Patrick Center July 25, 2013 | WGVU “The government collects the phone records without suspicion of every single American in the United States.”
Republican Representative Justin Amash argues this action is a clear violation of the Constitution.“
My amendment makes a simple but important change. It limits the governments collection of those records that pertain to a person who is the subject of an investigation.
”The debate turned into a Michigan affair with Lansing Republican, Congressman Mike Rogers, Chairman of Select Intelligence taking issue with the “simple change” Mr. Amash was seeking.
“Fifty-four times this, and the other program, stopped and thwarted terrorist attacks both here and in Europe saving real lives. This isn’t a game. This is real. This will have a real consequence.”
Rogers made the claim 14 federal judges have deemed the underpinnings of the NSA's collection of phone numbers and the place and time of those calls as Constitutional and a program that would have prevented the 9-11 terror attacks.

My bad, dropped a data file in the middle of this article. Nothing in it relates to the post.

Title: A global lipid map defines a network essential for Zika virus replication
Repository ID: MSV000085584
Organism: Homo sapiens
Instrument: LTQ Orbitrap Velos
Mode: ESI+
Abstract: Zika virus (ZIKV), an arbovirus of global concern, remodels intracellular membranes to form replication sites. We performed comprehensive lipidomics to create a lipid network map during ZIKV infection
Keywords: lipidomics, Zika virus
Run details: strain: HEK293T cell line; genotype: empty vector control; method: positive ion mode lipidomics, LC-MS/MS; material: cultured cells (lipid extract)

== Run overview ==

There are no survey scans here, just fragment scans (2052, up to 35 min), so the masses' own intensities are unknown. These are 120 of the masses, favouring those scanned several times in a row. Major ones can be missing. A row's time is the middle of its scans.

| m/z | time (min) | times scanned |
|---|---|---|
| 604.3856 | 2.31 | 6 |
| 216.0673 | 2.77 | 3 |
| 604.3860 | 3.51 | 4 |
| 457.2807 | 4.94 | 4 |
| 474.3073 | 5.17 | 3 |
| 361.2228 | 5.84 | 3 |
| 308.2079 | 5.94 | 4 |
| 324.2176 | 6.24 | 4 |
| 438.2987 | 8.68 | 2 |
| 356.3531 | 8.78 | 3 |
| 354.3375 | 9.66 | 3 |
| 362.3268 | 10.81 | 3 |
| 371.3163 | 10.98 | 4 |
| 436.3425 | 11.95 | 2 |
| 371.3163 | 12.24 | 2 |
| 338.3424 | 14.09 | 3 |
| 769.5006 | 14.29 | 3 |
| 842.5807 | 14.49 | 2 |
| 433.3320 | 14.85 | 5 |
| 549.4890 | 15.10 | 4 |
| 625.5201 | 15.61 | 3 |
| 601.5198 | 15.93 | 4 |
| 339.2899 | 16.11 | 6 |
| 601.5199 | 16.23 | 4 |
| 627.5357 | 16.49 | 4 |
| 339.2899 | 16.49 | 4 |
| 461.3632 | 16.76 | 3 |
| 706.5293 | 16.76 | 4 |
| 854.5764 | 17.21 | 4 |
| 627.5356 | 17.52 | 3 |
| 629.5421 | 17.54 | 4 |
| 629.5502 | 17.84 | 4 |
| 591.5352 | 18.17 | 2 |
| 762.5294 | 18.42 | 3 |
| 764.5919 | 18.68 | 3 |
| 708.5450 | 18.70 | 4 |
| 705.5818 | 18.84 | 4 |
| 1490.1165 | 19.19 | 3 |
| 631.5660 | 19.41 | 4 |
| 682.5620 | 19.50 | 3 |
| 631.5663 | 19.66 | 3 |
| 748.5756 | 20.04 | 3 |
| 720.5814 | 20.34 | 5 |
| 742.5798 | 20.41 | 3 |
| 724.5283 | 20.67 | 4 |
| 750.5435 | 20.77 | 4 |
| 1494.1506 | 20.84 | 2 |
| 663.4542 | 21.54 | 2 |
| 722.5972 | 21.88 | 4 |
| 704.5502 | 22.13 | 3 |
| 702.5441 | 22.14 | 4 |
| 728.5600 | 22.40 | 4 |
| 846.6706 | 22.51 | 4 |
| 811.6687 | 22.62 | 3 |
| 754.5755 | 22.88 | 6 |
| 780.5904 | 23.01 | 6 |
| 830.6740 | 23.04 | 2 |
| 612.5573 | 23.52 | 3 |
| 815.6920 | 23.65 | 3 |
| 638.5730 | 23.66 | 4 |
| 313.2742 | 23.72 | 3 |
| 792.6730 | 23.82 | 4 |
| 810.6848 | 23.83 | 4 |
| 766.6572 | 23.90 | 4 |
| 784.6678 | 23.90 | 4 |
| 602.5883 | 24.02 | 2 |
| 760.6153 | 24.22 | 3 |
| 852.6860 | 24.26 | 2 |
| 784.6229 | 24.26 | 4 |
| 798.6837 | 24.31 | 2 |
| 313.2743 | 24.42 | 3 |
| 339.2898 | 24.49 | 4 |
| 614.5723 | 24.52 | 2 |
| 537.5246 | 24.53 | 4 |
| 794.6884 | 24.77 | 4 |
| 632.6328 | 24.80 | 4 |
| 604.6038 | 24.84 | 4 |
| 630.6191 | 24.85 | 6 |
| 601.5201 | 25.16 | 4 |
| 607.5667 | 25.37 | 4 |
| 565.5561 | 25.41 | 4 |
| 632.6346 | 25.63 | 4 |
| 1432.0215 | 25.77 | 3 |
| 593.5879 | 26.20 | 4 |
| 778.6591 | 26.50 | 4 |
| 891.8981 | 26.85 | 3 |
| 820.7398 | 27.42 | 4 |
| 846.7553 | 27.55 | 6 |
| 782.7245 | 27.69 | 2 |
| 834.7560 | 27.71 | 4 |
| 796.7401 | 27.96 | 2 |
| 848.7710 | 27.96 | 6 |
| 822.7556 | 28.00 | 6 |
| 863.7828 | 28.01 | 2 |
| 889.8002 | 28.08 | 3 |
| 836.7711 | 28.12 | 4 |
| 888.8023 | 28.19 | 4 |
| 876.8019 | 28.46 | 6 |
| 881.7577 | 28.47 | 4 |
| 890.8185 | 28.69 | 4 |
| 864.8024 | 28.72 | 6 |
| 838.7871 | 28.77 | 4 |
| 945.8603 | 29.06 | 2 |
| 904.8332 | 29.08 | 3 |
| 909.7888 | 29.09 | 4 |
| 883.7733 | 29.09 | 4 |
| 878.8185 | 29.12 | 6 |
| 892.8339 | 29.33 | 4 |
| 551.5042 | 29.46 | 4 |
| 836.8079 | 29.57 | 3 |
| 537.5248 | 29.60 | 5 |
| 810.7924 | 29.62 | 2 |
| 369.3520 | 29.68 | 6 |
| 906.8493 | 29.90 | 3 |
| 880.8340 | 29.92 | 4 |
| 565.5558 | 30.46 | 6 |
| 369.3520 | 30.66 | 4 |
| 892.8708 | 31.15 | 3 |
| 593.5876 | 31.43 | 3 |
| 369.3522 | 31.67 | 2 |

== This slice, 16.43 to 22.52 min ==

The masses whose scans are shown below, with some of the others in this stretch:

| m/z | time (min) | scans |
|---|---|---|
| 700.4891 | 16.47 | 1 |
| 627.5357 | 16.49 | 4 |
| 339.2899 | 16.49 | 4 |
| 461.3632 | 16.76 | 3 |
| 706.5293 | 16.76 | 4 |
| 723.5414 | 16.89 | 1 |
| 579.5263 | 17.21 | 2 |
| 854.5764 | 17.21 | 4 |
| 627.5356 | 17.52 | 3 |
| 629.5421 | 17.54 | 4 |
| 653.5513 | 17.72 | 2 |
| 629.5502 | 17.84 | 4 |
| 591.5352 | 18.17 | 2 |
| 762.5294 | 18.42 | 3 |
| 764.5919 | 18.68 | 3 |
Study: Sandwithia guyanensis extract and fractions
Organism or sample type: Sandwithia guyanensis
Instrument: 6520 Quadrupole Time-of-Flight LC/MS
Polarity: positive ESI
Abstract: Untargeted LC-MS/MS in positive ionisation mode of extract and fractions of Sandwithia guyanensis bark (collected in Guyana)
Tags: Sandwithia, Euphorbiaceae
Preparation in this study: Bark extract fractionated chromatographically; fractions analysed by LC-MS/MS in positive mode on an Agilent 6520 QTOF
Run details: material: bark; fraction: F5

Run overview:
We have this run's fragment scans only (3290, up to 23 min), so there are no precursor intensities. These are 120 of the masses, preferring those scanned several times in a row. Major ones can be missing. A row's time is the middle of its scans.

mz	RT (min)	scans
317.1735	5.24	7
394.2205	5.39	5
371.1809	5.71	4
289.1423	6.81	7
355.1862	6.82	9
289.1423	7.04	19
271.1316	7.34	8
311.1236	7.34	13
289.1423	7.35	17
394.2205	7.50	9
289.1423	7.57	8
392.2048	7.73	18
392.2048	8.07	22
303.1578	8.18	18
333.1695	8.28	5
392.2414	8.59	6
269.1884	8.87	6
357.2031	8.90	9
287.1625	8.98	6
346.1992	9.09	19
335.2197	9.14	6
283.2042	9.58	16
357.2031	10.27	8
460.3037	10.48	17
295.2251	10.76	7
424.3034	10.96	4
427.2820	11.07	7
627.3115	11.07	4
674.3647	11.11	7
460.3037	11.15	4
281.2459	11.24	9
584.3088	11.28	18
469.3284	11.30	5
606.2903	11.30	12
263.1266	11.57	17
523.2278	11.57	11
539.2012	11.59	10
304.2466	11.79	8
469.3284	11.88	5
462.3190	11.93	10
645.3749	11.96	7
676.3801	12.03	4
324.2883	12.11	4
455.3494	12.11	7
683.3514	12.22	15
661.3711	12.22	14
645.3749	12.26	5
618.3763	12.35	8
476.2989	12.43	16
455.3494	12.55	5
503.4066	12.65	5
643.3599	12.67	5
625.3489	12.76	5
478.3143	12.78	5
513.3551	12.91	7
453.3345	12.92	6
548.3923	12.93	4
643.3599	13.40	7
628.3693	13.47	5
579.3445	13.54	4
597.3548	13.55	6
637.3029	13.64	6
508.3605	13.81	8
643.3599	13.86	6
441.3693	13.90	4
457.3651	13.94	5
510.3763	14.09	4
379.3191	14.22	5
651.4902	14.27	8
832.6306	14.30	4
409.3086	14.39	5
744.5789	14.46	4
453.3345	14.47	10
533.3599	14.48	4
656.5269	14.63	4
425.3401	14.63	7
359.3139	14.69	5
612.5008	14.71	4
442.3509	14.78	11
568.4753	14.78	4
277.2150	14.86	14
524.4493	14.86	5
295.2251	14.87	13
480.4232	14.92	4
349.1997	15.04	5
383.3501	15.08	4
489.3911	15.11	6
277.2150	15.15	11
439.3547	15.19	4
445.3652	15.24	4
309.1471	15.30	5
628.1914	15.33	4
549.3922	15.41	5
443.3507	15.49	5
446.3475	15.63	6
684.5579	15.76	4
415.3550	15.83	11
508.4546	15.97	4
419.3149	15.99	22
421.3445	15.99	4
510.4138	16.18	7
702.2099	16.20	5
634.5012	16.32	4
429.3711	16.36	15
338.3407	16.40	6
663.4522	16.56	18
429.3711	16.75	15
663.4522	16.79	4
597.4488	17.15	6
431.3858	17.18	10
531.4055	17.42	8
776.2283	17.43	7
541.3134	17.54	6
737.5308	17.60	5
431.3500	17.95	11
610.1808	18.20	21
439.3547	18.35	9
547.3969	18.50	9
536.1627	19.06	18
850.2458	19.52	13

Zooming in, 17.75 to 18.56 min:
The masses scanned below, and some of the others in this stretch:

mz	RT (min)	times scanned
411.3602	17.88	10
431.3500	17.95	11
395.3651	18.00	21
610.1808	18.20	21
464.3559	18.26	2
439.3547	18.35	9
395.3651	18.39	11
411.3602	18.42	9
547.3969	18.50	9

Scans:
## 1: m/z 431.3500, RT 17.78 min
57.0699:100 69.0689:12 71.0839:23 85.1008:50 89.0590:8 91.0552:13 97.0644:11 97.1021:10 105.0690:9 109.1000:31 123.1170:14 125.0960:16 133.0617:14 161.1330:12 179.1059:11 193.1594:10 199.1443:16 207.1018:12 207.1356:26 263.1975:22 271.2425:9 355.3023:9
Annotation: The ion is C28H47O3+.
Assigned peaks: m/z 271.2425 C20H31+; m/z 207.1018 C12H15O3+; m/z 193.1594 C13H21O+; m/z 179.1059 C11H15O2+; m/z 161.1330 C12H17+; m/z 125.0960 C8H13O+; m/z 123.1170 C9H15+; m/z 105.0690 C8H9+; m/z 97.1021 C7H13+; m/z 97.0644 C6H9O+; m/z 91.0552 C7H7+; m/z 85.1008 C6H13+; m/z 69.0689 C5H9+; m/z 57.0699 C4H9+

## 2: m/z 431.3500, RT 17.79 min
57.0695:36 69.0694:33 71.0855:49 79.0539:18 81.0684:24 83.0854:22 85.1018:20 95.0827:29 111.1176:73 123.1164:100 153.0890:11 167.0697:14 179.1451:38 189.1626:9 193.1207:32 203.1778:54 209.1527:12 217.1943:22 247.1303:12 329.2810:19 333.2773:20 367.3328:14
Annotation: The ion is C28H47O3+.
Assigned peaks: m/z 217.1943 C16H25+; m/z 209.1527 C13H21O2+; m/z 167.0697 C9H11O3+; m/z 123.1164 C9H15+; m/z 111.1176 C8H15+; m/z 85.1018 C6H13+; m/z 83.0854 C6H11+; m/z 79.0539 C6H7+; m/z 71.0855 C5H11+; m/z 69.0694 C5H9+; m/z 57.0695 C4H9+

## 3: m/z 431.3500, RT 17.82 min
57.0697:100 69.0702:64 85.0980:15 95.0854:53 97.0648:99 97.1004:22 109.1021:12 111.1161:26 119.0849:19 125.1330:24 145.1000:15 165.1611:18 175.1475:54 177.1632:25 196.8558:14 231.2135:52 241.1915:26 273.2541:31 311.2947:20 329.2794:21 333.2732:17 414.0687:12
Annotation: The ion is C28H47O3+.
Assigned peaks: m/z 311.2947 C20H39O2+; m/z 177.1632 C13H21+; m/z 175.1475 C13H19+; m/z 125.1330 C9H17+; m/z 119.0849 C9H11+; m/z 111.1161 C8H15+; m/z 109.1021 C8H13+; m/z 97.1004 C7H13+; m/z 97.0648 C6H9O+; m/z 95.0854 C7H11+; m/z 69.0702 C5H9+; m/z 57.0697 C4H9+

“Passing this amendment takes us back to September 10th. And afterward we said, ‘Wow, there is a seam, a gap!’ Somebody leading up to the September 11th attacks, a terrorist overseas called a terrorist living amongst us in the United States, and we missed it because we didn’t have this capability.”
Democrat John Conyers of Detroit, a co-sponsor of the Amash Amendment, explained a yes vote wouldn’t stop U.S. intel from doing its job.
“All this amendment is intended to do is to curtail the ongoing dragnet collection and storage of the personal records of innocent Americans. It does not defund the NSA and it would continue to allow them to conduct full-fledged surveillance as long as it relates to an actual investigation.”
In the end, homeland security trumped civil liberties…but just barely.
“The yeas are 205 and the nays are 217. The amendment is not adopted.”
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